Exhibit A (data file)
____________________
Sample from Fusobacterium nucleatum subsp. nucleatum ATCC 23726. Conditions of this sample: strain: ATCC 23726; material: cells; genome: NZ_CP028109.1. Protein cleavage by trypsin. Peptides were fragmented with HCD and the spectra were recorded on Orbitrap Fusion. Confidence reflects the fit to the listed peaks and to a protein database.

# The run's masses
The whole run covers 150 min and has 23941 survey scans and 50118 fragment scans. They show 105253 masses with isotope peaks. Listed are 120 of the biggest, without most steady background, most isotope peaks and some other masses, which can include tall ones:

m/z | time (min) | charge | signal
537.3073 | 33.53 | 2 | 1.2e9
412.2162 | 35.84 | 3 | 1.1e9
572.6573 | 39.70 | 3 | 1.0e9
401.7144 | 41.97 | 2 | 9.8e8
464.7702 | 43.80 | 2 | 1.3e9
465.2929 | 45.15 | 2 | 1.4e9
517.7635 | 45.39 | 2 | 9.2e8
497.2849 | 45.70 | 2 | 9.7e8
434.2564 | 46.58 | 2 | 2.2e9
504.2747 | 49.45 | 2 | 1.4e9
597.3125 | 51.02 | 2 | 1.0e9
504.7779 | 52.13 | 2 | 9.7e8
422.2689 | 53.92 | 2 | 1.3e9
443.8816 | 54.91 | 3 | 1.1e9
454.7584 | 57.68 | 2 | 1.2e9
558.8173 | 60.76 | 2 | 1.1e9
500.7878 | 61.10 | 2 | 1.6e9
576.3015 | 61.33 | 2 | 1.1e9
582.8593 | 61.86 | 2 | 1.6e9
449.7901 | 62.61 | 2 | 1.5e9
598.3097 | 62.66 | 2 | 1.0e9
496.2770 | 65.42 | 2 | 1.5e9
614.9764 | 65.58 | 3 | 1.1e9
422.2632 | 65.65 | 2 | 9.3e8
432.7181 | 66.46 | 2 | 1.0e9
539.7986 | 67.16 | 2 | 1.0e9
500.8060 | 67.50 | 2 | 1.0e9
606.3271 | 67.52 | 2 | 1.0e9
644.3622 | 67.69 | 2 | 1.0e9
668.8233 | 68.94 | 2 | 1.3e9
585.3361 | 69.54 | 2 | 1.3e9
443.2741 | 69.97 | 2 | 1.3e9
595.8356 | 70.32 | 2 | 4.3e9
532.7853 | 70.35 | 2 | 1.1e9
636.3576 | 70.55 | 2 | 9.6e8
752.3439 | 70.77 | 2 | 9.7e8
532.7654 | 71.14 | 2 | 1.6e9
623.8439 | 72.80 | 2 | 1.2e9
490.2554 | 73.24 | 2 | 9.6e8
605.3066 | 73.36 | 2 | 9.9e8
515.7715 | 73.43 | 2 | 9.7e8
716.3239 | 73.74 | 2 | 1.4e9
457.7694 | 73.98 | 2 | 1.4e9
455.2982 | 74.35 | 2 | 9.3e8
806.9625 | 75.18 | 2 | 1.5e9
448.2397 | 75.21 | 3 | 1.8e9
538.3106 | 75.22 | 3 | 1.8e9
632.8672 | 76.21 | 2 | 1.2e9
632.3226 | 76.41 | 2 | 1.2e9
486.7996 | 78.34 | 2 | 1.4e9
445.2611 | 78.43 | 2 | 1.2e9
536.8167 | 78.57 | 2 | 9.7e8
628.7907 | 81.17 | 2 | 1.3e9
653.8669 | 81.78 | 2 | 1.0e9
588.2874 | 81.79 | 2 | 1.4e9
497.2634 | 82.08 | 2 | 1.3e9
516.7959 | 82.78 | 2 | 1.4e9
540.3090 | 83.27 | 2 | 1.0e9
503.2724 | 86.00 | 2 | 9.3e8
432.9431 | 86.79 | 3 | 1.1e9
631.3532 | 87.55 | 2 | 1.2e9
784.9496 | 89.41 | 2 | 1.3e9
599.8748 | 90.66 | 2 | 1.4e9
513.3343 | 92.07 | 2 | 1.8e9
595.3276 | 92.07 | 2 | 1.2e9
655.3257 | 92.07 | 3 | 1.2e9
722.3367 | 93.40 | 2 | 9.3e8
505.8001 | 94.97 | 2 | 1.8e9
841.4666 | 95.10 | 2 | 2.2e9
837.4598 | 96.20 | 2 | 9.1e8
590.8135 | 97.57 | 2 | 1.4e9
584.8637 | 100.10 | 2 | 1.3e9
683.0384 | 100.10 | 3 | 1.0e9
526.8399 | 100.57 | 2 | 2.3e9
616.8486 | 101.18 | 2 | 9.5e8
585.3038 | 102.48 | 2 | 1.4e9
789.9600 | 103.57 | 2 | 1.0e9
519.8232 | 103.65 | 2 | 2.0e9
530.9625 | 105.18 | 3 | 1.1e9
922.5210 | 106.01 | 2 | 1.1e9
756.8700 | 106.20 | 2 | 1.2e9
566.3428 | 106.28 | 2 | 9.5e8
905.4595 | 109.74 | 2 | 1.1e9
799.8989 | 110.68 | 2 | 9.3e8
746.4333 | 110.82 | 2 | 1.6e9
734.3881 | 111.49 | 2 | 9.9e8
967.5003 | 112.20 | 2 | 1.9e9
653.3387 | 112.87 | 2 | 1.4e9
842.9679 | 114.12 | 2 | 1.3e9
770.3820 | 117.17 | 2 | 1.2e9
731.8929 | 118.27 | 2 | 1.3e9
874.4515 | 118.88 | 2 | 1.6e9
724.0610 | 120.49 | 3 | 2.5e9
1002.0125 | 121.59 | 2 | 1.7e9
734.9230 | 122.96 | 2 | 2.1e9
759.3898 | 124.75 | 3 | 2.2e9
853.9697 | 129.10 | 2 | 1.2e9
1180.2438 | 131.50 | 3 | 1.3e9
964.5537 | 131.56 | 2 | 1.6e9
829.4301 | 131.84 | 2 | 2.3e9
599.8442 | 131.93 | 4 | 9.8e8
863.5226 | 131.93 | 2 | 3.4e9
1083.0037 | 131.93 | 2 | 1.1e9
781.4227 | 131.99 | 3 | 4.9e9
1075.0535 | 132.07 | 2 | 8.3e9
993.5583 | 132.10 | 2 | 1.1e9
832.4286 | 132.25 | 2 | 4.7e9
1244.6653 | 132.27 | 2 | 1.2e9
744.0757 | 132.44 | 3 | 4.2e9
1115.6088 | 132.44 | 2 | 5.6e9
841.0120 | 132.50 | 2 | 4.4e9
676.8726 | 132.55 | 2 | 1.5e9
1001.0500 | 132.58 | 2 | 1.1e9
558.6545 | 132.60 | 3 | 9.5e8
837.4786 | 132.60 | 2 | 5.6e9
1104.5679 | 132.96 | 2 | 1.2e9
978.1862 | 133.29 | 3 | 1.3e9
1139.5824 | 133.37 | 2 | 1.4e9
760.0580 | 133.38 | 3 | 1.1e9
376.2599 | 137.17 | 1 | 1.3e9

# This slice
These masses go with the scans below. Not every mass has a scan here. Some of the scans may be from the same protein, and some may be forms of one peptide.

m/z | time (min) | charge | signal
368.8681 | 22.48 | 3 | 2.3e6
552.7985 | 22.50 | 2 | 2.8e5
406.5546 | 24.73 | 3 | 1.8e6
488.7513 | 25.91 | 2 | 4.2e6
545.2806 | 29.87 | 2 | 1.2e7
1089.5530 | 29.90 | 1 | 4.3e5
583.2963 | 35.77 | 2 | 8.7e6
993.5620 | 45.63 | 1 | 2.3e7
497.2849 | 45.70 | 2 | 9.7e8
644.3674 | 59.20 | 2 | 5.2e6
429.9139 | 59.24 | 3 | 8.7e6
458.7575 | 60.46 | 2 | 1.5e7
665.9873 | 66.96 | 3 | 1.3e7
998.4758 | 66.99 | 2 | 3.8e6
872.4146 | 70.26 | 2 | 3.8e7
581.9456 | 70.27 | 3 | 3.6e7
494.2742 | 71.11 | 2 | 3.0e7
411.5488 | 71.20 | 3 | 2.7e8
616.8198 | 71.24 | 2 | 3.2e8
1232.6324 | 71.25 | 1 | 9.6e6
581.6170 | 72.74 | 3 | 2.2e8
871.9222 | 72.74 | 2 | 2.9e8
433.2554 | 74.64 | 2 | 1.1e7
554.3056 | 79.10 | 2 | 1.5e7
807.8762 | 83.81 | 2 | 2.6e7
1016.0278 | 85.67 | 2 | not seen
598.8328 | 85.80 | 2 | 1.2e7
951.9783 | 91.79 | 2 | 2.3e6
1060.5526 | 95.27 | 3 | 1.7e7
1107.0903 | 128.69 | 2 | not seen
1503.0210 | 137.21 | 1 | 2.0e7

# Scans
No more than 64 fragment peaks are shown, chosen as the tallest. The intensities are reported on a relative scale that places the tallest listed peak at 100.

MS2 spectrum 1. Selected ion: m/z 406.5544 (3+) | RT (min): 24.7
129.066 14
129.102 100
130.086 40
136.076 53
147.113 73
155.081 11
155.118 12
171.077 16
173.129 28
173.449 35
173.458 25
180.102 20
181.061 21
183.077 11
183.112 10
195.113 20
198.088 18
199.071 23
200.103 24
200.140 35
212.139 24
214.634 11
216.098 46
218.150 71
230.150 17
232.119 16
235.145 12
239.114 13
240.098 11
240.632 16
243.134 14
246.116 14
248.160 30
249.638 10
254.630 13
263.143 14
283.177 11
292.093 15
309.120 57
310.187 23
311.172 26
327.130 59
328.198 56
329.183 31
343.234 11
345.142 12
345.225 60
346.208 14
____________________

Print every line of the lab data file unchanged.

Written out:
Sample from Fusobacterium nucleatum subsp. nucleatum ATCC 23726. Conditions of this sample: strain: ATCC 23726; material: cells; genome: NZ_CP028109.1. Protein cleavage by trypsin. Peptides were fragmented with HCD and the spectra were recorded on Orbitrap Fusion. Confidence reflects the fit to the listed peaks and to a protein database.

# The run's masses
The whole run covers 150 min and has 23941 survey scans and 50118 fragment scans. They show 105253 masses with isotope peaks. Listed are 120 of the biggest, without most steady background, most isotope peaks and some other masses, which can include tall ones:

m/z | time (min) | charge | signal
537.3073 | 33.53 | 2 | 1.2e9
412.2162 | 35.84 | 3 | 1.1e9
572.6573 | 39.70 | 3 | 1.0e9
401.7144 | 41.97 | 2 | 9.8e8
464.7702 | 43.80 | 2 | 1.3e9
465.2929 | 45.15 | 2 | 1.4e9
517.7635 | 45.39 | 2 | 9.2e8
497.2849 | 45.70 | 2 | 9.7e8
434.2564 | 46.58 | 2 | 2.2e9
504.2747 | 49.45 | 2 | 1.4e9
597.3125 | 51.02 | 2 | 1.0e9
504.7779 | 52.13 | 2 | 9.7e8
422.2689 | 53.92 | 2 | 1.3e9
443.8816 | 54.91 | 3 | 1.1e9
454.7584 | 57.68 | 2 | 1.2e9
558.8173 | 60.76 | 2 | 1.1e9
500.7878 | 61.10 | 2 | 1.6e9
576.3015 | 61.33 | 2 | 1.1e9
582.8593 | 61.86 | 2 | 1.6e9
449.7901 | 62.61 | 2 | 1.5e9
598.3097 | 62.66 | 2 | 1.0e9
496.2770 | 65.42 | 2 | 1.5e9
614.9764 | 65.58 | 3 | 1.1e9
422.2632 | 65.65 | 2 | 9.3e8
432.7181 | 66.46 | 2 | 1.0e9
539.7986 | 67.16 | 2 | 1.0e9
500.8060 | 67.50 | 2 | 1.0e9
606.3271 | 67.52 | 2 | 1.0e9
644.3622 | 67.69 | 2 | 1.0e9
668.8233 | 68.94 | 2 | 1.3e9
585.3361 | 69.54 | 2 | 1.3e9
443.2741 | 69.97 | 2 | 1.3e9
595.8356 | 70.32 | 2 | 4.3e9
532.7853 | 70.35 | 2 | 1.1e9
636.3576 | 70.55 | 2 | 9.6e8
752.3439 | 70.77 | 2 | 9.7e8
532.7654 | 71.14 | 2 | 1.6e9
623.8439 | 72.80 | 2 | 1.2e9
490.2554 | 73.24 | 2 | 9.6e8
605.3066 | 73.36 | 2 | 9.9e8
515.7715 | 73.43 | 2 | 9.7e8
716.3239 | 73.74 | 2 | 1.4e9
457.7694 | 73.98 | 2 | 1.4e9
455.2982 | 74.35 | 2 | 9.3e8
806.9625 | 75.18 | 2 | 1.5e9
448.2397 | 75.21 | 3 | 1.8e9
538.3106 | 75.22 | 3 | 1.8e9
632.8672 | 76.21 | 2 | 1.2e9
632.3226 | 76.41 | 2 | 1.2e9
486.7996 | 78.34 | 2 | 1.4e9
445.2611 | 78.43 | 2 | 1.2e9
536.8167 | 78.57 | 2 | 9.7e8
628.7907 | 81.17 | 2 | 1.3e9
653.8669 | 81.78 | 2 | 1.0e9
588.2874 | 81.79 | 2 | 1.4e9
497.2634 | 82.08 | 2 | 1.3e9
516.7959 | 82.78 | 2 | 1.4e9
540.3090 | 83.27 | 2 | 1.0e9
503.2724 | 86.00 | 2 | 9.3e8
432.9431 | 86.79 | 3 | 1.1e9
631.3532 | 87.55 | 2 | 1.2e9
784.9496 | 89.41 | 2 | 1.3e9
599.8748 | 90.66 | 2 | 1.4e9
513.3343 | 92.07 | 2 | 1.8e9
595.3276 | 92.07 | 2 | 1.2e9
655.3257 | 92.07 | 3 | 1.2e9
722.3367 | 93.40 | 2 | 9.3e8
505.8001 | 94.97 | 2 | 1.8e9
841.4666 | 95.10 | 2 | 2.2e9
837.4598 | 96.20 | 2 | 9.1e8
590.8135 | 97.57 | 2 | 1.4e9
584.8637 | 100.10 | 2 | 1.3e9
683.0384 | 100.10 | 3 | 1.0e9
526.8399 | 100.57 | 2 | 2.3e9
616.8486 | 101.18 | 2 | 9.5e8
585.3038 | 102.48 | 2 | 1.4e9
789.9600 | 103.57 | 2 | 1.0e9
519.8232 | 103.65 | 2 | 2.0e9
530.9625 | 105.18 | 3 | 1.1e9
922.5210 | 106.01 | 2 | 1.1e9
756.8700 | 106.20 | 2 | 1.2e9
566.3428 | 106.28 | 2 | 9.5e8
905.4595 | 109.74 | 2 | 1.1e9
799.8989 | 110.68 | 2 | 9.3e8
746.4333 | 110.82 | 2 | 1.6e9
734.3881 | 111.49 | 2 | 9.9e8
967.5003 | 112.20 | 2 | 1.9e9
653.3387 | 112.87 | 2 | 1.4e9
842.9679 | 114.12 | 2 | 1.3e9
770.3820 | 117.17 | 2 | 1.2e9
731.8929 | 118.27 | 2 | 1.3e9
874.4515 | 118.88 | 2 | 1.6e9
724.0610 | 120.49 | 3 | 2.5e9
1002.0125 | 121.59 | 2 | 1.7e9
734.9230 | 122.96 | 2 | 2.1e9
759.3898 | 124.75 | 3 | 2.2e9
853.9697 | 129.10 | 2 | 1.2e9
1180.2438 | 131.50 | 3 | 1.3e9
964.5537 | 131.56 | 2 | 1.6e9
829.4301 | 131.84 | 2 | 2.3e9
599.8442 | 131.93 | 4 | 9.8e8
863.5226 | 131.93 | 2 | 3.4e9
1083.0037 | 131.93 | 2 | 1.1e9
781.4227 | 131.99 | 3 | 4.9e9
1075.0535 | 132.07 | 2 | 8.3e9
993.5583 | 132.10 | 2 | 1.1e9
832.4286 | 132.25 | 2 | 4.7e9
1244.6653 | 132.27 | 2 | 1.2e9
744.0757 | 132.44 | 3 | 4.2e9
1115.6088 | 132.44 | 2 | 5.6e9
841.0120 | 132.50 | 2 | 4.4e9
676.8726 | 132.55 | 2 | 1.5e9
1001.0500 | 132.58 | 2 | 1.1e9
558.6545 | 132.60 | 3 | 9.5e8
837.4786 | 132.60 | 2 | 5.6e9
1104.5679 | 132.96 | 2 | 1.2e9
978.1862 | 133.29 | 3 | 1.3e9
1139.5824 | 133.37 | 2 | 1.4e9
760.0580 | 133.38 | 3 | 1.1e9
376.2599 | 137.17 | 1 | 1.3e9

# This slice
These masses go with the scans below. Not every mass has a scan here. Some of the scans may be from the same protein, and some may be forms of one peptide.

m/z | time (min) | charge | signal
368.8681 | 22.48 | 3 | 2.3e6
552.7985 | 22.50 | 2 | 2.8e5
406.5546 | 24.73 | 3 | 1.8e6
488.7513 | 25.91 | 2 | 4.2e6
545.2806 | 29.87 | 2 | 1.2e7
1089.5530 | 29.90 | 1 | 4.3e5
583.2963 | 35.77 | 2 | 8.7e6
993.5620 | 45.63 | 1 | 2.3e7
497.2849 | 45.70 | 2 | 9.7e8
644.3674 | 59.20 | 2 | 5.2e6
429.9139 | 59.24 | 3 | 8.7e6
458.7575 | 60.46 | 2 | 1.5e7
665.9873 | 66.96 | 3 | 1.3e7
998.4758 | 66.99 | 2 | 3.8e6
872.4146 | 70.26 | 2 | 3.8e7
581.9456 | 70.27 | 3 | 3.6e7
494.2742 | 71.11 | 2 | 3.0e7
411.5488 | 71.20 | 3 | 2.7e8
616.8198 | 71.24 | 2 | 3.2e8
1232.6324 | 71.25 | 1 | 9.6e6
581.6170 | 72.74 | 3 | 2.2e8
871.9222 | 72.74 | 2 | 2.9e8
433.2554 | 74.64 | 2 | 1.1e7
554.3056 | 79.10 | 2 | 1.5e7
807.8762 | 83.81 | 2 | 2.6e7
1016.0278 | 85.67 | 2 | not seen
598.8328 | 85.80 | 2 | 1.2e7
951.9783 | 91.79 | 2 | 2.3e6
1060.5526 | 95.27 | 3 | 1.7e7
1107.0903 | 128.69 | 2 | not seen
1503.0210 | 137.21 | 1 | 2.0e7

# Scans
No more than 64 fragment peaks are shown, chosen as the tallest. The intensities are reported on a relative scale that places the tallest listed peak at 100.

MS2 spectrum 1. Selected ion: m/z 406.5544 (3+) | RT (min): 24.7
129.066 14
129.102 100
130.086 40
136.076 53
147.113 73
155.081 11
155.118 12
171.077 16
173.129 28
173.449 35
173.458 25
180.102 20
181.061 21
183.077 11
183.112 10
195.113 20
198.088 18
199.071 23
200.103 24
200.140 35
212.139 24
214.634 11
216.098 46
218.150 71
230.150 17
232.119 16
235.145 12
239.114 13
240.098 11
240.632 16
243.134 14
246.116 14
248.160 30
249.638 10
254.630 13
263.143 14
283.177 11
292.093 15
309.120 57
310.187 23
311.172 26
327.130 59
328.198 56
329.183 31
343.234 11
345.142 12
345.225 60
346.208 14